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TOTE and Sea Star Lines File Limitation Proceedings in El Faro Sinking Case

November 3, 2015 Maritime Wrongful Death

Tote Seeks to Limit Liability in El Faro Sinking.jpgAs predicted by our Florida Board Certified Maritime Attorneys, TOTE Maritime and Sea Star Lines have filed a Petition for Exoneration from or Limitation of Liability for any damages associated with the death of the 33 sailors aboard the El Faro. The lawsuit is pending in the Federal District Court for the Middle District of Florida. The aim of the offensive suit is to exonerate, or if that fails, cap the amount payable to the families of the merchant mariners who lost their lives in the service of the ill-fated cargo ship. The question for those following this catastrophe is why TOTE who publicly stated “Our focus has been on supporting and caring for the family members, loved ones, and friends of those aboard the El Faro is now seeking a Federal Court to exonerate it from any responsibility or limit the amount it must pay the families? The answer is simple. TOTE and Sea Star Lines’ marine insurer has taken control of the defense of the case and the shipping companies are required under contract to cooperate in this legal maneuver so that the insurance company could lessen the amount of money it has to pay the victims’ families.

El Faro Lawsuits and the Limitation Act

October 29, 2015 Maritime Wrongful Death

Not every company named as a defendant in the El Faro lawsuits will be able to invoke the protection of the Limitation Act. As discussed above, the Act was designed to promote United States shipping. As such, only the ship’s owner (and perhaps a charterer) may invoke the Limitation Act. The Coast Guard lists Sea Star Line as the El Faro’s owner. The Limitation Act clearly allows Sea Star Line to invoke its protection. However, the ill-fated cargo ship appears to be operated by TOTE Maritime. In fact, TOTE Maritime’s President Tim Nolan told reporters that his company had the authority to veto the Captain’s decision to leave in advance of the storm. TOTE, not being the owner, has no right to seek Limitation Act protections unless it occupies the status of the vessel’s bareboat charterer. Nothing has come to light in the thousands of reports on the El Faro that TOTE was the ship’s bareboat charterer. As such it does not appear that TOTE will be able to seek limitation protections. Also, there were five Polish nationals who were a part of was what is known as the riding crew. Their employer will likewise not be able to take advantage of the Limitation Act.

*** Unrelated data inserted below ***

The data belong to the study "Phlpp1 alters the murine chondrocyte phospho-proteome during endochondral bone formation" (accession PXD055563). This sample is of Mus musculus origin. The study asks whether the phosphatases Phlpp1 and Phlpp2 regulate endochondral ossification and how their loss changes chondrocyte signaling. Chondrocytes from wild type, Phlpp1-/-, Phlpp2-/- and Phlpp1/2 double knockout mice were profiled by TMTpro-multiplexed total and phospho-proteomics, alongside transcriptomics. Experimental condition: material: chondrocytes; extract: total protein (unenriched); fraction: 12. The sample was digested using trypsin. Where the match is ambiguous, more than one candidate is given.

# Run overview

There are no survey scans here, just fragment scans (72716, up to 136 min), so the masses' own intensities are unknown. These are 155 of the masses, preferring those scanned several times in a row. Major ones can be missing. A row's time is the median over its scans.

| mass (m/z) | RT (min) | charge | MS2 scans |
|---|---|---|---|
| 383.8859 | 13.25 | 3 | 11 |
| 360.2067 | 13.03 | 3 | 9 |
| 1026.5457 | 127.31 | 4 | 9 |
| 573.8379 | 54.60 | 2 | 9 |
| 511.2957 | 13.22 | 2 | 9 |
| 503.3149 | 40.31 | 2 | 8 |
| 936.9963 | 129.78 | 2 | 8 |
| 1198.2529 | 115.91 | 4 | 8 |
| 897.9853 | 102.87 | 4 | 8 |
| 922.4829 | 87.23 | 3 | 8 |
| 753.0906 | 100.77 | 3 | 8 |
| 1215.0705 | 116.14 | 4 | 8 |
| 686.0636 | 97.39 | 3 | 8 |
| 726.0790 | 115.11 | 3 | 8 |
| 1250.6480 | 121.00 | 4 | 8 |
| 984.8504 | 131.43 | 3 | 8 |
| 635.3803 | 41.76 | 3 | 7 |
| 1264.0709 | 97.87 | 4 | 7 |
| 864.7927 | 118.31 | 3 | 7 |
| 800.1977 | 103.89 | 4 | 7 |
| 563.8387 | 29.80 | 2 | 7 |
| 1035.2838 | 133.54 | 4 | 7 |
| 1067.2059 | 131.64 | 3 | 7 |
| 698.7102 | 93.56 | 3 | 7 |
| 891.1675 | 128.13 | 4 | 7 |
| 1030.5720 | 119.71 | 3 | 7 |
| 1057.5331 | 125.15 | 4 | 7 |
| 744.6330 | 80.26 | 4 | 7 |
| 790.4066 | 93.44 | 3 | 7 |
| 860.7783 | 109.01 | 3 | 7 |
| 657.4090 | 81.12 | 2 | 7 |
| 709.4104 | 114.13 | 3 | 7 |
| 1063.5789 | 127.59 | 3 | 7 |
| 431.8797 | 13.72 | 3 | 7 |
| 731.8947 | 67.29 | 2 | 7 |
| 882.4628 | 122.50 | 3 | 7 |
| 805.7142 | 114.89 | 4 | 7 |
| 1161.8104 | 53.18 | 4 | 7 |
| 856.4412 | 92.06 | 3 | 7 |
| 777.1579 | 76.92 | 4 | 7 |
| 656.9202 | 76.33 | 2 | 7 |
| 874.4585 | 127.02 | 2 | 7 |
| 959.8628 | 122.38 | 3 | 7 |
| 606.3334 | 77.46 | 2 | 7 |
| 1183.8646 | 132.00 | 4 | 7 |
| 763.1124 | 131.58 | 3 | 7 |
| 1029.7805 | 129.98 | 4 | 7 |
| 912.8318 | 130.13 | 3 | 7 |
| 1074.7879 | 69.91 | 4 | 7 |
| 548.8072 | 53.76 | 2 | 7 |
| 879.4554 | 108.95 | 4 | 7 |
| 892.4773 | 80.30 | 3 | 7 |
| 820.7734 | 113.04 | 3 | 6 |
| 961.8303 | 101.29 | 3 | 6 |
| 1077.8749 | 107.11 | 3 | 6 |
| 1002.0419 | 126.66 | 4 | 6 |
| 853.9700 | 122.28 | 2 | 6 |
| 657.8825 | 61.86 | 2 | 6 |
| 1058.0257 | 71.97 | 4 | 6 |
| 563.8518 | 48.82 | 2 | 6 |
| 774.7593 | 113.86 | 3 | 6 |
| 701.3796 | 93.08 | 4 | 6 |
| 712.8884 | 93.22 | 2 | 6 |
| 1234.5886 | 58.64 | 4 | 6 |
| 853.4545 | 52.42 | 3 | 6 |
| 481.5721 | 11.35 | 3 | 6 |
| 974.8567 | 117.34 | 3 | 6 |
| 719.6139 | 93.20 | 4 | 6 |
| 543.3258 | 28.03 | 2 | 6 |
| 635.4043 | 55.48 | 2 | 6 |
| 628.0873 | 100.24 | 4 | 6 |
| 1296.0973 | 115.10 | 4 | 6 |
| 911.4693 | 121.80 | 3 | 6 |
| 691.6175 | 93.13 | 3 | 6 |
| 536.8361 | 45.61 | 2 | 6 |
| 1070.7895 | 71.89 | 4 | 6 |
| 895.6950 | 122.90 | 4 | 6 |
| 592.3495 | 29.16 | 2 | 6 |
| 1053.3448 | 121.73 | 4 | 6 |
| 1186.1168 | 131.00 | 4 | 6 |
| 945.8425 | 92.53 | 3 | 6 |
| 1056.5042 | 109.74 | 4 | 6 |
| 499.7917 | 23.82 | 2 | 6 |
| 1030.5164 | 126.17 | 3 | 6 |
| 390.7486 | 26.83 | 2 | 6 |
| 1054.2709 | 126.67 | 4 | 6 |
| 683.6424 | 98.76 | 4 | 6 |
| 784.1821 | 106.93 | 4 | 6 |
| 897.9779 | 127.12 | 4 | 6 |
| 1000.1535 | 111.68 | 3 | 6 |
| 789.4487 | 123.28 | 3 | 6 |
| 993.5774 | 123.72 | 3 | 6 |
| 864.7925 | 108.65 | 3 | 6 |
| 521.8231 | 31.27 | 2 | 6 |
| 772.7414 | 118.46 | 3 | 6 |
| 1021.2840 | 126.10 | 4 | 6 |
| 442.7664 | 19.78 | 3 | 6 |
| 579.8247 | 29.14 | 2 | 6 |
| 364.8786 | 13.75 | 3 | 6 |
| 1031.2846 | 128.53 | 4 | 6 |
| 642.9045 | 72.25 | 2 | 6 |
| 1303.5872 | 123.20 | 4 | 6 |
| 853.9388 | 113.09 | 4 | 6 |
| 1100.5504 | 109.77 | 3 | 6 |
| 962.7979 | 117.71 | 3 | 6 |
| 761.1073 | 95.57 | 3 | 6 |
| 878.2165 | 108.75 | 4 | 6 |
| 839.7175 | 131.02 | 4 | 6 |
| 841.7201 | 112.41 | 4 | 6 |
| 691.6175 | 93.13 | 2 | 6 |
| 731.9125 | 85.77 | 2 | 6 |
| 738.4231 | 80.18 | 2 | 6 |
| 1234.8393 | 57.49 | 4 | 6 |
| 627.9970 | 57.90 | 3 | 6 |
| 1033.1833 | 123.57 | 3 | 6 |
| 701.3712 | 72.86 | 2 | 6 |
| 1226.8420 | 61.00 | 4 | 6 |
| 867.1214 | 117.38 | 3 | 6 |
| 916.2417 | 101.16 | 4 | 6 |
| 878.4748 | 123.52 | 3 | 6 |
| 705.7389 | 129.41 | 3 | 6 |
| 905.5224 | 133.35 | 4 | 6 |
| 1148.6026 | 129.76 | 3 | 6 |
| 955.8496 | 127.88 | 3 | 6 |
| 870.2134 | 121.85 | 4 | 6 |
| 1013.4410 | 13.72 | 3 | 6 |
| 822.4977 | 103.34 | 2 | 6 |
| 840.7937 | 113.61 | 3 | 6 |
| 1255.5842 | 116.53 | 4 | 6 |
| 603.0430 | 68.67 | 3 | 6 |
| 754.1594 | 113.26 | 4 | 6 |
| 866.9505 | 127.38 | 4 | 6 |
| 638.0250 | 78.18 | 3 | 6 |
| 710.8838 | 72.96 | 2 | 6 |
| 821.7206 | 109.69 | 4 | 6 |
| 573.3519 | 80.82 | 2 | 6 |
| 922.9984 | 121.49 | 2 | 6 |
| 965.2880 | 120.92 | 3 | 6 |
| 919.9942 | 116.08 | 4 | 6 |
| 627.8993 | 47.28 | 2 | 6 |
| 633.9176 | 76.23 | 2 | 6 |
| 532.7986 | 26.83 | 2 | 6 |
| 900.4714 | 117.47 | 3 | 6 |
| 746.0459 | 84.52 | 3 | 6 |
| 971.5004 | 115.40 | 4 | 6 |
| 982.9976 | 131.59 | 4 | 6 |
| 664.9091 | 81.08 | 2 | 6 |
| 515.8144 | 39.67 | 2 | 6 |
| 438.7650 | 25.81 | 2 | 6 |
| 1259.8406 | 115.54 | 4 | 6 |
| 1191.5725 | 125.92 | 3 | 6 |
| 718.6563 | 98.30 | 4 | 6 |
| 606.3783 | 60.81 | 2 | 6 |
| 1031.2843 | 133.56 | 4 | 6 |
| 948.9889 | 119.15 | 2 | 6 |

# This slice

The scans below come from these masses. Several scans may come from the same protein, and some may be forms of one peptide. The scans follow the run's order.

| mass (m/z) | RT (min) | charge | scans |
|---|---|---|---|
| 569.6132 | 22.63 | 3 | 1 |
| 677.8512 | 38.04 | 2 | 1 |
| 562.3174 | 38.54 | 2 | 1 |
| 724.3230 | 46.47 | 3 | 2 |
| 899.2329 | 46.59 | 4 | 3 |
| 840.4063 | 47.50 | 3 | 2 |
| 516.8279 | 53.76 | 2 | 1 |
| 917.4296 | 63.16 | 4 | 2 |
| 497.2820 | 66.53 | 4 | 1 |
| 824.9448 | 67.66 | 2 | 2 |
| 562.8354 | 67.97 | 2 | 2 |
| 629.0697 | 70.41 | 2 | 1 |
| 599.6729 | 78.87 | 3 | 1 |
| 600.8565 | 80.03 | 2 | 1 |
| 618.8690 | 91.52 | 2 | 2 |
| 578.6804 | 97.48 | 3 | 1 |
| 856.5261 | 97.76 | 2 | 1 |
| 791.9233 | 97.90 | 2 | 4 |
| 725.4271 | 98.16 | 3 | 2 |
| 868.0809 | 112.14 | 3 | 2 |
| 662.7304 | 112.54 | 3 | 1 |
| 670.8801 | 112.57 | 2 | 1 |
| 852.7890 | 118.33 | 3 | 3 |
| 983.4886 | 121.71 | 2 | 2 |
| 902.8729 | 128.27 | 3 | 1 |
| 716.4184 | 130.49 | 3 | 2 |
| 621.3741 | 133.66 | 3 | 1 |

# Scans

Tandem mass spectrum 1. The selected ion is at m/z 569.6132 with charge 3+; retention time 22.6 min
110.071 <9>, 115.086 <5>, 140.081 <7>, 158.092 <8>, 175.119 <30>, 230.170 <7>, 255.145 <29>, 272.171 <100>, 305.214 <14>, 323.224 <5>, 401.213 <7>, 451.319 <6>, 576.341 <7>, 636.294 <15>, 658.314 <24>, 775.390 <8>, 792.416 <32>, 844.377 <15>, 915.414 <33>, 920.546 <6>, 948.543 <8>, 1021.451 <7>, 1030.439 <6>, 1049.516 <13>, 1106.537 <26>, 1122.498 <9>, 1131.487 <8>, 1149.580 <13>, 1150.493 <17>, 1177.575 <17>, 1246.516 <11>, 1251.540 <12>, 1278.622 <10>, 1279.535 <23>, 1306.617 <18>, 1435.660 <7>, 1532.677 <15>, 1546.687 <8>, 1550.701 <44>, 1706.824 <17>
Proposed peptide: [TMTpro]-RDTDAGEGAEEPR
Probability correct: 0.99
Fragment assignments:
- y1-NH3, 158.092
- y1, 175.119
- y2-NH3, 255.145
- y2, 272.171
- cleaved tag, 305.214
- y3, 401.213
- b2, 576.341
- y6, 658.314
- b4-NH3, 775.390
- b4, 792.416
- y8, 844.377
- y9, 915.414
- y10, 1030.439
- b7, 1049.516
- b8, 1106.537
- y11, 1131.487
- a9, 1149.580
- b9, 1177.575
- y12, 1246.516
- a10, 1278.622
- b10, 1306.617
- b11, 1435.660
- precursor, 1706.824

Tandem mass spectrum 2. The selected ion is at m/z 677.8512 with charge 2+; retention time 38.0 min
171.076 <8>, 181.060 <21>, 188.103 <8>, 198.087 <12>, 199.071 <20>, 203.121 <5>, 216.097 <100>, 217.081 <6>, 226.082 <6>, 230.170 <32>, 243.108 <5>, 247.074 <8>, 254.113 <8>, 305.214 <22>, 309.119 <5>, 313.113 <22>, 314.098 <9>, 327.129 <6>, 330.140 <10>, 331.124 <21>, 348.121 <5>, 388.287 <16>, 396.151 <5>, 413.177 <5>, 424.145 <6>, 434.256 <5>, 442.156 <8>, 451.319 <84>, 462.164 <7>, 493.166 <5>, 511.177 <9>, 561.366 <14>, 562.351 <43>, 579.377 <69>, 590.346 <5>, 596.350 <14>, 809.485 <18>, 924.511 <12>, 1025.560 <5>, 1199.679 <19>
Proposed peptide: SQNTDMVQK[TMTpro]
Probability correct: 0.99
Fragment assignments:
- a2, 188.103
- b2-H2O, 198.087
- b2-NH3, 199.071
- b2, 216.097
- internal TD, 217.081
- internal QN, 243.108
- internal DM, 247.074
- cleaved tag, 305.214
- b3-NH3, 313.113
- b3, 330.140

56-Year-Old Cruise Passenger dies after falling during a Zip-Line Excursion in Puerto Rico

October 21, 2015 Cruise Ship Passenger Injury Law

Police have just released information on the October 15, 2015 death of a cruise ship passenger during a shore excursion in Puerto Rico. The passenger, identified by police as Marsha Boekeloo, was a 56-year-old woman from New Mexico. According to police, she fell 20 feet from a zip-line at the Hacienda Campo Rico, located east of Puerto Rico’s capital city, San Juan. Media reports state that immediately after falling, Boekeloo complained of chest pain and was unable to move her legs. She tragically passed away hours later at a hospital.